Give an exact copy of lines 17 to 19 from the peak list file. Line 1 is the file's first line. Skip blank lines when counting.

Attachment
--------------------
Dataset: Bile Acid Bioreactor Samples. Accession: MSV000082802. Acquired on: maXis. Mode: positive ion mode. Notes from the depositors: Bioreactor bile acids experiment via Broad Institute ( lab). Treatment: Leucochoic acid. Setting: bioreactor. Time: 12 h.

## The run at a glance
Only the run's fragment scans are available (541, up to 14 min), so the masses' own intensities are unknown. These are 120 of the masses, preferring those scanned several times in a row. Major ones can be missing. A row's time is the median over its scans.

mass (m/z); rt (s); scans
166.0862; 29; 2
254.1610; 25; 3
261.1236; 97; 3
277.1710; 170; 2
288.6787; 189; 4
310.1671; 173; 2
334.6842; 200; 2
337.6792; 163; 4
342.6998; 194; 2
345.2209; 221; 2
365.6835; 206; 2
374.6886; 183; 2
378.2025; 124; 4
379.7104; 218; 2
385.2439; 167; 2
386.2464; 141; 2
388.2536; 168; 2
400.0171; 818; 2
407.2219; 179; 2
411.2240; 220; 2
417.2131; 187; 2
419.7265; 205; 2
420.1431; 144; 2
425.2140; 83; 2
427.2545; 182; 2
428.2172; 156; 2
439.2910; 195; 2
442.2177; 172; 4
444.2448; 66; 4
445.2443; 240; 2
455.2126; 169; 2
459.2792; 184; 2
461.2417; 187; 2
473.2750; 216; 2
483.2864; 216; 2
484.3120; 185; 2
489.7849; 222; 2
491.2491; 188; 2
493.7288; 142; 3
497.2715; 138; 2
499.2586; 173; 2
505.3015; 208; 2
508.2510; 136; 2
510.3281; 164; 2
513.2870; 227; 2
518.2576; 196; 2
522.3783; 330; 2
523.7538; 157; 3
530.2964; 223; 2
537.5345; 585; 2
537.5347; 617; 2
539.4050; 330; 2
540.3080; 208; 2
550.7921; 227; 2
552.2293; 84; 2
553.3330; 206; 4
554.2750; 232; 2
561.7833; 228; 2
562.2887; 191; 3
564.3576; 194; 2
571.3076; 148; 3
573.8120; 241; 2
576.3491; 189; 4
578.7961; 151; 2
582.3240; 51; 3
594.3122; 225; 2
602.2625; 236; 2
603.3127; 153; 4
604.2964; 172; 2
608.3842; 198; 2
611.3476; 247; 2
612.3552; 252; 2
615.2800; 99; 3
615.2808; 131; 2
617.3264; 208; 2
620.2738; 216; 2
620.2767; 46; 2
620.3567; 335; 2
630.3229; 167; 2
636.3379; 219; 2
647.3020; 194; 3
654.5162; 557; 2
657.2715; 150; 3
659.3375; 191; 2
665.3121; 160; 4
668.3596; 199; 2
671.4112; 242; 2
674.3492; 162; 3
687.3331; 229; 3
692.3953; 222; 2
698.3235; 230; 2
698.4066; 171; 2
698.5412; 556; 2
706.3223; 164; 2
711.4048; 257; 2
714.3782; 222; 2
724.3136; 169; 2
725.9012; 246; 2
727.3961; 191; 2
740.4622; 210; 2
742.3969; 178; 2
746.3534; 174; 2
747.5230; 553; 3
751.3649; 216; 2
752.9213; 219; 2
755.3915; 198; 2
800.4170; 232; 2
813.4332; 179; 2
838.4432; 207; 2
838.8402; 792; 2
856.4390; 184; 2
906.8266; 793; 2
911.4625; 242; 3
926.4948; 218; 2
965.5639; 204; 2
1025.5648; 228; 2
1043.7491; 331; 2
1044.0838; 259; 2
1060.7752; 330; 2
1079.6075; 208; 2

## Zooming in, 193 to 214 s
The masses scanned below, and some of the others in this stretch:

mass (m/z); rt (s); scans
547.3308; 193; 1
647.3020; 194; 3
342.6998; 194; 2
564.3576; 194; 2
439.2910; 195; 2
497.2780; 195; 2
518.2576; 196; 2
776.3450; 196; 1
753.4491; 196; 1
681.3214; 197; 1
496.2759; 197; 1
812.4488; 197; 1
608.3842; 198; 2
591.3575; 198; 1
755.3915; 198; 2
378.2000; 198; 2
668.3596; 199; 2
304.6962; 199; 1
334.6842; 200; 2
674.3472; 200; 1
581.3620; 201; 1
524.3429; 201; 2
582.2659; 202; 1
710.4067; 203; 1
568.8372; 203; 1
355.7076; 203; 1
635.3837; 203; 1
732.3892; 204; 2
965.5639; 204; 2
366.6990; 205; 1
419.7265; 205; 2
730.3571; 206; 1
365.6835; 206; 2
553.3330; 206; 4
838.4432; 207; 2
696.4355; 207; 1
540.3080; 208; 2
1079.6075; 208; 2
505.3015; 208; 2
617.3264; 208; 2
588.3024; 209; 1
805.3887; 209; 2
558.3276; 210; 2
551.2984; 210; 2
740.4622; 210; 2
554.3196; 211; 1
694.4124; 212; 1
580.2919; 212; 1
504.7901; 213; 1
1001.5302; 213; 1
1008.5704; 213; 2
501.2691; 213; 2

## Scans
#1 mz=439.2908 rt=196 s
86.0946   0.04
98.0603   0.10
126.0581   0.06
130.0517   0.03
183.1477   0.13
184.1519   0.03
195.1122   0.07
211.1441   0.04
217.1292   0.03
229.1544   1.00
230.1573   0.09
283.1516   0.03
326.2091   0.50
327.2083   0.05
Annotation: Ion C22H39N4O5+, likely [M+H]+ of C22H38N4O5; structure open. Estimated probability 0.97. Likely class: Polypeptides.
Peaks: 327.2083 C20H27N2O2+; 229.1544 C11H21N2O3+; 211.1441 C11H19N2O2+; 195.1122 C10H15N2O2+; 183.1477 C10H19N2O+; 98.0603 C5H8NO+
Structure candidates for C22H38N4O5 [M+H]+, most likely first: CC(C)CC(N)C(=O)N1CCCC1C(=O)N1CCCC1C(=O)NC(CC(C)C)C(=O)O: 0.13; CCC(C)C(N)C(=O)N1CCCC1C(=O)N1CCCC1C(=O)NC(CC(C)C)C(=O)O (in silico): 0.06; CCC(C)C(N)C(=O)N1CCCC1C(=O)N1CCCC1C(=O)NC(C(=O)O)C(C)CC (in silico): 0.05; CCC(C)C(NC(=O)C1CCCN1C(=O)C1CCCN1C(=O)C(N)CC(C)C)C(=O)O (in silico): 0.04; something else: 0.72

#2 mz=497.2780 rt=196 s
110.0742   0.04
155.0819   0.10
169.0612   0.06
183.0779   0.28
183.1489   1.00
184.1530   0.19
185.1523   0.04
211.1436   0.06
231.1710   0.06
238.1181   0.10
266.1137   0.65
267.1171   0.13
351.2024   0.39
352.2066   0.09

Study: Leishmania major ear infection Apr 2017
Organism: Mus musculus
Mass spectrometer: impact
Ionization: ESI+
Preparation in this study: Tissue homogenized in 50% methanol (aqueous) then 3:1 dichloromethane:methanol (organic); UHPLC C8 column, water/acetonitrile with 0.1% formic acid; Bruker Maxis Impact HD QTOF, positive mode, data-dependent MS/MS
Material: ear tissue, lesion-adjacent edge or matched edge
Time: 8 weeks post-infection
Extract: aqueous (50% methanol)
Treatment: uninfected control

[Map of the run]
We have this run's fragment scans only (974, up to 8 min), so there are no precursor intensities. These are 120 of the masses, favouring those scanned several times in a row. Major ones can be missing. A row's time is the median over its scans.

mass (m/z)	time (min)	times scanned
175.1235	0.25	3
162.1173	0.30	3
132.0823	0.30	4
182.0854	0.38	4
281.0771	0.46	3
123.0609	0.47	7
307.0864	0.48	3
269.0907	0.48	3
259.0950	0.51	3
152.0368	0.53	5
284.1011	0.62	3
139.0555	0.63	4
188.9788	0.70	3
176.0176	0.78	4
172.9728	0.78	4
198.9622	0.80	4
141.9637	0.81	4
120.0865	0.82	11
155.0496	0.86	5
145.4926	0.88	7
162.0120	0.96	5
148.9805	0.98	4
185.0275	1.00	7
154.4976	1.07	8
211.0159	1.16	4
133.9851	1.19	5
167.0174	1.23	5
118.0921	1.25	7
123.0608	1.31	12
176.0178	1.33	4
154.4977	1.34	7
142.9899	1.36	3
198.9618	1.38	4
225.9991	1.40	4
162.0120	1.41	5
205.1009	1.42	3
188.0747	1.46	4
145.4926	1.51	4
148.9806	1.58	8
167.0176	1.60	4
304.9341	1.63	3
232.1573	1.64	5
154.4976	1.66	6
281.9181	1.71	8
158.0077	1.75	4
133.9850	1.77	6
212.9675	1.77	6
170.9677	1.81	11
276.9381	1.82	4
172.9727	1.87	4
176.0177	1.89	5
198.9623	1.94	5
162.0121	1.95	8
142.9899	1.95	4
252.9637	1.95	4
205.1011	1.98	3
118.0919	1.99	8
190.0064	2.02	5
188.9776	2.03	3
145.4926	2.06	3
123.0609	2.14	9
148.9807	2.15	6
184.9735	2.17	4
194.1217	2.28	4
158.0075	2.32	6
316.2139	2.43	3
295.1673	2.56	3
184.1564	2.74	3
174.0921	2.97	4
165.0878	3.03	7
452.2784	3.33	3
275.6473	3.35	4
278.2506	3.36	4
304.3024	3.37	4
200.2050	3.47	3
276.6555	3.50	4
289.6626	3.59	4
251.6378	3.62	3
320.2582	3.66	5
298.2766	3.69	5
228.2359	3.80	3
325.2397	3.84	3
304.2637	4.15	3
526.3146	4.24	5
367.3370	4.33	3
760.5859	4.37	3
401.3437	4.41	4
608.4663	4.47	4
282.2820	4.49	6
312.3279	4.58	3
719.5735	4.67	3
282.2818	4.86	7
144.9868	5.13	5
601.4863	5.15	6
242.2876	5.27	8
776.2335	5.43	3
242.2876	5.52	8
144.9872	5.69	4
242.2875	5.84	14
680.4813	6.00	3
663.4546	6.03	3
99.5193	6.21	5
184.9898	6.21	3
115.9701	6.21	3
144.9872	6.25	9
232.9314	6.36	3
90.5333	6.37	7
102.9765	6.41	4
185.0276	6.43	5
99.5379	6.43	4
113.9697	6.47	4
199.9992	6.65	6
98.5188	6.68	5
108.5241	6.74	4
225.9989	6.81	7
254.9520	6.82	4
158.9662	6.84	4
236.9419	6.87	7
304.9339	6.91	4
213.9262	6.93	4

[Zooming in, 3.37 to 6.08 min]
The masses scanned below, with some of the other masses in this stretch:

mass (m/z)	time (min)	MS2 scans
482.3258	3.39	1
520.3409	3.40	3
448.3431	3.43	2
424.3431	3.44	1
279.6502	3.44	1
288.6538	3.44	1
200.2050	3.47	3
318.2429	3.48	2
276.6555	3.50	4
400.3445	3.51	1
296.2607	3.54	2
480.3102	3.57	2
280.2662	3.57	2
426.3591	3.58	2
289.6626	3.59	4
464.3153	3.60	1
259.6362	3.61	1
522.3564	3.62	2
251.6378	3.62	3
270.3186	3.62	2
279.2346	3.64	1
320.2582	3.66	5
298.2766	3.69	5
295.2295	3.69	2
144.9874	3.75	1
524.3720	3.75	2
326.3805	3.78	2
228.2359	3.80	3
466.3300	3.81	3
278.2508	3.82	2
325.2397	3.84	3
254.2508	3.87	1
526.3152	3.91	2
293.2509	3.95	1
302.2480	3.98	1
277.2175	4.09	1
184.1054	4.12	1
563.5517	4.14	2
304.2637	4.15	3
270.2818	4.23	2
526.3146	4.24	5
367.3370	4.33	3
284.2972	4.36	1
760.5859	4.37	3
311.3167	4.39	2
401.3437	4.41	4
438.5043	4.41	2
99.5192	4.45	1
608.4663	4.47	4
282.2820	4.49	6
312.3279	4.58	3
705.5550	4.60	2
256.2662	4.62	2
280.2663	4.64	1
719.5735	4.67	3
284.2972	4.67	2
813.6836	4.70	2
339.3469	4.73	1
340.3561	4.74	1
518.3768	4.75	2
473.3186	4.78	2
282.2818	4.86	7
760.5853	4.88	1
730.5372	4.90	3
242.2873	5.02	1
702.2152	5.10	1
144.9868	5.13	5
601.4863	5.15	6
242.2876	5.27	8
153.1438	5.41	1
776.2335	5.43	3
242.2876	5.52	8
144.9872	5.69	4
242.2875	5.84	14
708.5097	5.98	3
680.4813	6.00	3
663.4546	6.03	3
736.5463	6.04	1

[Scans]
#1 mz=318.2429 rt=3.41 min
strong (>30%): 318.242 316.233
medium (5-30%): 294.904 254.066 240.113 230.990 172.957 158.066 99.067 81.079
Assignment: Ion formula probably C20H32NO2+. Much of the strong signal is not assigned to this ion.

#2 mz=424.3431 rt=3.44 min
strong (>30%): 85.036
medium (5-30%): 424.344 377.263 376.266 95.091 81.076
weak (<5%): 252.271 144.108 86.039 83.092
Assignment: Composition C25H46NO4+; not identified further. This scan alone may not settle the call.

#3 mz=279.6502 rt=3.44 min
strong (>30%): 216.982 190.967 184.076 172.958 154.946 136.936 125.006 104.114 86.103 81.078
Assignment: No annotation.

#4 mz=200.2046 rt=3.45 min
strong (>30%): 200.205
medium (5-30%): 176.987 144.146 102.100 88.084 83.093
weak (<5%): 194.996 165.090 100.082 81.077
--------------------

378.2025; 124; 4
379.7104; 218; 2
385.2439; 167; 2